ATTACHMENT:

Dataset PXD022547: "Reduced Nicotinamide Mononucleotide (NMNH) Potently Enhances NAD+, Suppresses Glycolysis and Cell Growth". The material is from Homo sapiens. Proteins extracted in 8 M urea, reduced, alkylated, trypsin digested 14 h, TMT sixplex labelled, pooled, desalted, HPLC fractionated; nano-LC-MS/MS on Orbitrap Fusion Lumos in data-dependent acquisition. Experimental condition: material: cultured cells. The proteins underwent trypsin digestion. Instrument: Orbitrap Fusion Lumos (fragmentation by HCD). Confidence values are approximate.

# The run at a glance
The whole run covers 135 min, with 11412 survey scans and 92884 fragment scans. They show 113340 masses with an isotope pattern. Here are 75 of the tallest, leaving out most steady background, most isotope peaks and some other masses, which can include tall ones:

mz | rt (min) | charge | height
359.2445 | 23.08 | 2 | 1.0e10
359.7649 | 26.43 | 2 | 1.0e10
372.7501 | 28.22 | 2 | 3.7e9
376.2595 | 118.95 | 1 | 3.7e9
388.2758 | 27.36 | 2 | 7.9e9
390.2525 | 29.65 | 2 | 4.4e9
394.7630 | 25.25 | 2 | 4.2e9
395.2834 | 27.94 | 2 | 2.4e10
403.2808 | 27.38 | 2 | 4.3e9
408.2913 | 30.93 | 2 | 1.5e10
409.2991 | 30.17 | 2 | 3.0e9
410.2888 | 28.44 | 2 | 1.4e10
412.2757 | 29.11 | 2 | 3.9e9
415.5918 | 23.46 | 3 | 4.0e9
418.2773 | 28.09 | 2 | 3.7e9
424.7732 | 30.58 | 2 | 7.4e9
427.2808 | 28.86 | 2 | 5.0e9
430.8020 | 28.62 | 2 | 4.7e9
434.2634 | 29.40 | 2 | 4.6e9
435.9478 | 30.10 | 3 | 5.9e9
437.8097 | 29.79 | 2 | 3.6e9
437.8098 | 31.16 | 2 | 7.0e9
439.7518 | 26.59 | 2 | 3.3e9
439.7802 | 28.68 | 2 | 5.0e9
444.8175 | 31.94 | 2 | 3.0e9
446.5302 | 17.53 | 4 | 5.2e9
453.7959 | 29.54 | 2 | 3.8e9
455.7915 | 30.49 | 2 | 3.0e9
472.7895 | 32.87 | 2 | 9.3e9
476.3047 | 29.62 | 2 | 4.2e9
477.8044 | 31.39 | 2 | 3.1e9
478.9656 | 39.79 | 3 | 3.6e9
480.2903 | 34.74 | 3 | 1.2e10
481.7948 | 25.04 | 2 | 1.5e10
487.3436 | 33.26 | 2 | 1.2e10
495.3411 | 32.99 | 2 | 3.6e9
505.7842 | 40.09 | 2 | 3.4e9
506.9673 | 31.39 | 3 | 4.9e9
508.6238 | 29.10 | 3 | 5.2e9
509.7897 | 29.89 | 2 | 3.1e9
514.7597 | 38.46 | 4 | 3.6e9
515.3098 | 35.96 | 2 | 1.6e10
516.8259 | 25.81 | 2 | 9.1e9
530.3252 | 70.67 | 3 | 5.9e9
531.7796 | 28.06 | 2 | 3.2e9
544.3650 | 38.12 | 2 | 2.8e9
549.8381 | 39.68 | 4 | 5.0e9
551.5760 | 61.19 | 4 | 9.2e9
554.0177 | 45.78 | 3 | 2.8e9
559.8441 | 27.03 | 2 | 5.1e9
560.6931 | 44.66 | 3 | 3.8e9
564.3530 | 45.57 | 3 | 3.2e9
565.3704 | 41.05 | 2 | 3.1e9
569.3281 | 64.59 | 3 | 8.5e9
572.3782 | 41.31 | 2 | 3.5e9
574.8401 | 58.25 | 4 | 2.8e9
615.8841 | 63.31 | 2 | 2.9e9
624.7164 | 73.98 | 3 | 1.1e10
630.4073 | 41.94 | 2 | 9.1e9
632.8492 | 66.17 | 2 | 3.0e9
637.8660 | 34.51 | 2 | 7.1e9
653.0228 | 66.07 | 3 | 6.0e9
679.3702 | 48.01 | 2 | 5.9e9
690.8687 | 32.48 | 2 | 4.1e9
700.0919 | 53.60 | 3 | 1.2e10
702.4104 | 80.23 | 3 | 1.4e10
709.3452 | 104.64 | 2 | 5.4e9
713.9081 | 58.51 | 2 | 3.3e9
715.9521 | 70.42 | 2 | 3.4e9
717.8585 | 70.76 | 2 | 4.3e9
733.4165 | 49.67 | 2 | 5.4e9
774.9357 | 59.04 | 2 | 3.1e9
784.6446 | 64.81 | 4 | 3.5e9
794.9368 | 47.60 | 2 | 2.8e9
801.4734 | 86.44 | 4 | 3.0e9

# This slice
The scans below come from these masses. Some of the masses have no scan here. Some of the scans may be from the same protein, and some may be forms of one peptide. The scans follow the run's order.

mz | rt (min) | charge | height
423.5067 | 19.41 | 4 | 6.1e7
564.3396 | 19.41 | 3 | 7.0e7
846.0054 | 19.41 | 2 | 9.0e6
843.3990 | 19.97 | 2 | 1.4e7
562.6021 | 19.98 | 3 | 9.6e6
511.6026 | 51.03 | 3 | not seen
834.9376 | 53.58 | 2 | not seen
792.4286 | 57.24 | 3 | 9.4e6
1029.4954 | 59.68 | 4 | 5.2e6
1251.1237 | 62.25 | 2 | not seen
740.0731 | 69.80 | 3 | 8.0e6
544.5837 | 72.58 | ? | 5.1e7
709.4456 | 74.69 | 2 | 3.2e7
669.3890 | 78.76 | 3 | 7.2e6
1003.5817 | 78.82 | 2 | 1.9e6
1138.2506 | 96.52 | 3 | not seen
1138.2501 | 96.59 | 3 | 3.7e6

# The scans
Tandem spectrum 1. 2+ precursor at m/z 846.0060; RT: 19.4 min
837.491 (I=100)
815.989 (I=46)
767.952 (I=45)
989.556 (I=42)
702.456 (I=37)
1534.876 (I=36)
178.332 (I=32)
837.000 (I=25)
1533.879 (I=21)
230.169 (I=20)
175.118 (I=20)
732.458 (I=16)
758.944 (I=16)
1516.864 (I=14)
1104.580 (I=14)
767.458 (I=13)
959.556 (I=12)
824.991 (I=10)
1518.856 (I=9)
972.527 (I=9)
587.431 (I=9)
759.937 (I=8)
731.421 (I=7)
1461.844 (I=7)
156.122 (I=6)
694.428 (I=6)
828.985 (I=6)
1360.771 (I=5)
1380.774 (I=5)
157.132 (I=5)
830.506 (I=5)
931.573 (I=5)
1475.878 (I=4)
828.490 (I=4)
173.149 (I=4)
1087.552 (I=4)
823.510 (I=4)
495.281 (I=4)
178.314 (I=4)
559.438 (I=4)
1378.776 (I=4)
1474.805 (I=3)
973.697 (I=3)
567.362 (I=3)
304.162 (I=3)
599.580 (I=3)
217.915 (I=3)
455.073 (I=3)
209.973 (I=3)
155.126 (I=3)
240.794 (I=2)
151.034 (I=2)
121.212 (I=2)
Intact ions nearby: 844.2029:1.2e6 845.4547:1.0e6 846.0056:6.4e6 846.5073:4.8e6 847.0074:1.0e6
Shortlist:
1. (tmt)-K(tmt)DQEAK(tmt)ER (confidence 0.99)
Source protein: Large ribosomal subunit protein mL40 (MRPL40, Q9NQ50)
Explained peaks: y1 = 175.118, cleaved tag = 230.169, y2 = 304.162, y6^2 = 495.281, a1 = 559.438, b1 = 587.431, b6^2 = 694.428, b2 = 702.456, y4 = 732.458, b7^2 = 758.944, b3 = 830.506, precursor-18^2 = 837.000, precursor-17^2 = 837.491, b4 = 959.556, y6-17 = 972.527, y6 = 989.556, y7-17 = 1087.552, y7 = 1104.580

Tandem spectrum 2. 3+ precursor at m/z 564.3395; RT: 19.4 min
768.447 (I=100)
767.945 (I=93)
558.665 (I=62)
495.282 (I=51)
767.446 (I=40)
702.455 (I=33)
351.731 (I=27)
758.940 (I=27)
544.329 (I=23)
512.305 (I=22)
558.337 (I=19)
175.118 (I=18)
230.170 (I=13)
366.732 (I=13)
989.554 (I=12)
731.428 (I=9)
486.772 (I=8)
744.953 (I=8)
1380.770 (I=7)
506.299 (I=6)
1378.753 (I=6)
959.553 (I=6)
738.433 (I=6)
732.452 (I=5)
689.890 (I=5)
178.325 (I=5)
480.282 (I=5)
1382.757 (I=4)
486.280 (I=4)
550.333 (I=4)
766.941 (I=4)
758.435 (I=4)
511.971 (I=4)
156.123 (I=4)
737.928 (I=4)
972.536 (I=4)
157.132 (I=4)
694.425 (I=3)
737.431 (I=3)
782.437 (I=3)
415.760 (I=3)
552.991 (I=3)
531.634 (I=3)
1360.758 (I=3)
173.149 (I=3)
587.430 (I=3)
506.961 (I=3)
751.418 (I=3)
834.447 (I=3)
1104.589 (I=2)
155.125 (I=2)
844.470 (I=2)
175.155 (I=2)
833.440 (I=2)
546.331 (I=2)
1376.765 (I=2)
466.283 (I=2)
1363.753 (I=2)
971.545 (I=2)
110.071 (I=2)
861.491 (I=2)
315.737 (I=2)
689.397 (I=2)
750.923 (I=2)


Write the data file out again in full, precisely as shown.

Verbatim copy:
Dataset PXD022547: "Reduced Nicotinamide Mononucleotide (NMNH) Potently Enhances NAD+, Suppresses Glycolysis and Cell Growth". The material is from Homo sapiens. Proteins extracted in 8 M urea, reduced, alkylated, trypsin digested 14 h, TMT sixplex labelled, pooled, desalted, HPLC fractionated; nano-LC-MS/MS on Orbitrap Fusion Lumos in data-dependent acquisition. Experimental condition: material: cultured cells. The proteins underwent trypsin digestion. Instrument: Orbitrap Fusion Lumos (fragmentation by HCD). Confidence values are approximate.

# The run at a glance
The whole run covers 135 min, with 11412 survey scans and 92884 fragment scans. They show 113340 masses with an isotope pattern. Here are 75 of the tallest, leaving out most steady background, most isotope peaks and some other masses, which can include tall ones:

mz | rt (min) | charge | height
359.2445 | 23.08 | 2 | 1.0e10
359.7649 | 26.43 | 2 | 1.0e10
372.7501 | 28.22 | 2 | 3.7e9
376.2595 | 118.95 | 1 | 3.7e9
388.2758 | 27.36 | 2 | 7.9e9
390.2525 | 29.65 | 2 | 4.4e9
394.7630 | 25.25 | 2 | 4.2e9
395.2834 | 27.94 | 2 | 2.4e10
403.2808 | 27.38 | 2 | 4.3e9
408.2913 | 30.93 | 2 | 1.5e10
409.2991 | 30.17 | 2 | 3.0e9
410.2888 | 28.44 | 2 | 1.4e10
412.2757 | 29.11 | 2 | 3.9e9
415.5918 | 23.46 | 3 | 4.0e9
418.2773 | 28.09 | 2 | 3.7e9
424.7732 | 30.58 | 2 | 7.4e9
427.2808 | 28.86 | 2 | 5.0e9
430.8020 | 28.62 | 2 | 4.7e9
434.2634 | 29.40 | 2 | 4.6e9
435.9478 | 30.10 | 3 | 5.9e9
437.8097 | 29.79 | 2 | 3.6e9
437.8098 | 31.16 | 2 | 7.0e9
439.7518 | 26.59 | 2 | 3.3e9
439.7802 | 28.68 | 2 | 5.0e9
444.8175 | 31.94 | 2 | 3.0e9
446.5302 | 17.53 | 4 | 5.2e9
453.7959 | 29.54 | 2 | 3.8e9
455.7915 | 30.49 | 2 | 3.0e9
472.7895 | 32.87 | 2 | 9.3e9
476.3047 | 29.62 | 2 | 4.2e9
477.8044 | 31.39 | 2 | 3.1e9
478.9656 | 39.79 | 3 | 3.6e9
480.2903 | 34.74 | 3 | 1.2e10
481.7948 | 25.04 | 2 | 1.5e10
487.3436 | 33.26 | 2 | 1.2e10
495.3411 | 32.99 | 2 | 3.6e9
505.7842 | 40.09 | 2 | 3.4e9
506.9673 | 31.39 | 3 | 4.9e9
508.6238 | 29.10 | 3 | 5.2e9
509.7897 | 29.89 | 2 | 3.1e9
514.7597 | 38.46 | 4 | 3.6e9
515.3098 | 35.96 | 2 | 1.6e10
516.8259 | 25.81 | 2 | 9.1e9
530.3252 | 70.67 | 3 | 5.9e9
531.7796 | 28.06 | 2 | 3.2e9
544.3650 | 38.12 | 2 | 2.8e9
549.8381 | 39.68 | 4 | 5.0e9
551.5760 | 61.19 | 4 | 9.2e9
554.0177 | 45.78 | 3 | 2.8e9
559.8441 | 27.03 | 2 | 5.1e9
560.6931 | 44.66 | 3 | 3.8e9
564.3530 | 45.57 | 3 | 3.2e9
565.3704 | 41.05 | 2 | 3.1e9
569.3281 | 64.59 | 3 | 8.5e9
572.3782 | 41.31 | 2 | 3.5e9
574.8401 | 58.25 | 4 | 2.8e9
615.8841 | 63.31 | 2 | 2.9e9
624.7164 | 73.98 | 3 | 1.1e10
630.4073 | 41.94 | 2 | 9.1e9
632.8492 | 66.17 | 2 | 3.0e9
637.8660 | 34.51 | 2 | 7.1e9
653.0228 | 66.07 | 3 | 6.0e9
679.3702 | 48.01 | 2 | 5.9e9
690.8687 | 32.48 | 2 | 4.1e9
700.0919 | 53.60 | 3 | 1.2e10
702.4104 | 80.23 | 3 | 1.4e10
709.3452 | 104.64 | 2 | 5.4e9
713.9081 | 58.51 | 2 | 3.3e9
715.9521 | 70.42 | 2 | 3.4e9
717.8585 | 70.76 | 2 | 4.3e9
733.4165 | 49.67 | 2 | 5.4e9
774.9357 | 59.04 | 2 | 3.1e9
784.6446 | 64.81 | 4 | 3.5e9
794.9368 | 47.60 | 2 | 2.8e9
801.4734 | 86.44 | 4 | 3.0e9

# This slice
The scans below come from these masses. Some of the masses have no scan here. Some of the scans may be from the same protein, and some may be forms of one peptide. The scans follow the run's order.

mz | rt (min) | charge | height
423.5067 | 19.41 | 4 | 6.1e7
564.3396 | 19.41 | 3 | 7.0e7
846.0054 | 19.41 | 2 | 9.0e6
843.3990 | 19.97 | 2 | 1.4e7
562.6021 | 19.98 | 3 | 9.6e6
511.6026 | 51.03 | 3 | not seen
834.9376 | 53.58 | 2 | not seen
792.4286 | 57.24 | 3 | 9.4e6
1029.4954 | 59.68 | 4 | 5.2e6
1251.1237 | 62.25 | 2 | not seen
740.0731 | 69.80 | 3 | 8.0e6
544.5837 | 72.58 | ? | 5.1e7
709.4456 | 74.69 | 2 | 3.2e7
669.3890 | 78.76 | 3 | 7.2e6
1003.5817 | 78.82 | 2 | 1.9e6
1138.2506 | 96.52 | 3 | not seen
1138.2501 | 96.59 | 3 | 3.7e6

# The scans
Tandem spectrum 1. 2+ precursor at m/z 846.0060; RT: 19.4 min
837.491 (I=100)
815.989 (I=46)
767.952 (I=45)
989.556 (I=42)
702.456 (I=37)
1534.876 (I=36)
178.332 (I=32)
837.000 (I=25)
1533.879 (I=21)
230.169 (I=20)
175.118 (I=20)
732.458 (I=16)
758.944 (I=16)
1516.864 (I=14)
1104.580 (I=14)
767.458 (I=13)
959.556 (I=12)
824.991 (I=10)
1518.856 (I=9)
972.527 (I=9)
587.431 (I=9)
759.937 (I=8)
731.421 (I=7)
1461.844 (I=7)
156.122 (I=6)
694.428 (I=6)
828.985 (I=6)
1360.771 (I=5)
1380.774 (I=5)
157.132 (I=5)
830.506 (I=5)
931.573 (I=5)
1475.878 (I=4)
828.490 (I=4)
173.149 (I=4)
1087.552 (I=4)
823.510 (I=4)
495.281 (I=4)
178.314 (I=4)
559.438 (I=4)
1378.776 (I=4)
1474.805 (I=3)
973.697 (I=3)
567.362 (I=3)
304.162 (I=3)
599.580 (I=3)
217.915 (I=3)
455.073 (I=3)
209.973 (I=3)
155.126 (I=3)
240.794 (I=2)
151.034 (I=2)
121.212 (I=2)
Intact ions nearby: 844.2029:1.2e6 845.4547:1.0e6 846.0056:6.4e6 846.5073:4.8e6 847.0074:1.0e6
Shortlist:
1. (tmt)-K(tmt)DQEAK(tmt)ER (confidence 0.99)
Source protein: Large ribosomal subunit protein mL40 (MRPL40, Q9NQ50)
Explained peaks: y1 = 175.118, cleaved tag = 230.169, y2 = 304.162, y6^2 = 495.281, a1 = 559.438, b1 = 587.431, b6^2 = 694.428, b2 = 702.456, y4 = 732.458, b7^2 = 758.944, b3 = 830.506, precursor-18^2 = 837.000, precursor-17^2 = 837.491, b4 = 959.556, y6-17 = 972.527, y6 = 989.556, y7-17 = 1087.552, y7 = 1104.580

Tandem spectrum 2. 3+ precursor at m/z 564.3395; RT: 19.4 min
768.447 (I=100)
767.945 (I=93)
558.665 (I=62)
495.282 (I=51)
767.446 (I=40)
702.455 (I=33)
351.731 (I=27)
758.940 (I=27)
544.329 (I=23)
512.305 (I=22)
558.337 (I=19)
175.118 (I=18)
230.170 (I=13)
366.732 (I=13)
989.554 (I=12)
731.428 (I=9)
486.772 (I=8)
744.953 (I=8)
1380.770 (I=7)
506.299 (I=6)
1378.753 (I=6)
959.553 (I=6)
738.433 (I=6)
732.452 (I=5)
689.890 (I=5)
178.325 (I=5)
480.282 (I=5)
1382.757 (I=4)
486.280 (I=4)
550.333 (I=4)
766.941 (I=4)
758.435 (I=4)
511.971 (I=4)
156.123 (I=4)
737.928 (I=4)
972.536 (I=4)
157.132 (I=4)
694.425 (I=3)
737.431 (I=3)
782.437 (I=3)
415.760 (I=3)
552.991 (I=3)
531.634 (I=3)
1360.758 (I=3)
173.149 (I=3)
587.430 (I=3)
506.961 (I=3)
751.418 (I=3)
834.447 (I=3)
1104.589 (I=2)
155.125 (I=2)
844.470 (I=2)
175.155 (I=2)
833.440 (I=2)
546.331 (I=2)
1376.765 (I=2)
466.283 (I=2)
1363.753 (I=2)
971.545 (I=2)
110.071 (I=2)
861.491 (I=2)
315.737 (I=2)
689.397 (I=2)
750.923 (I=2)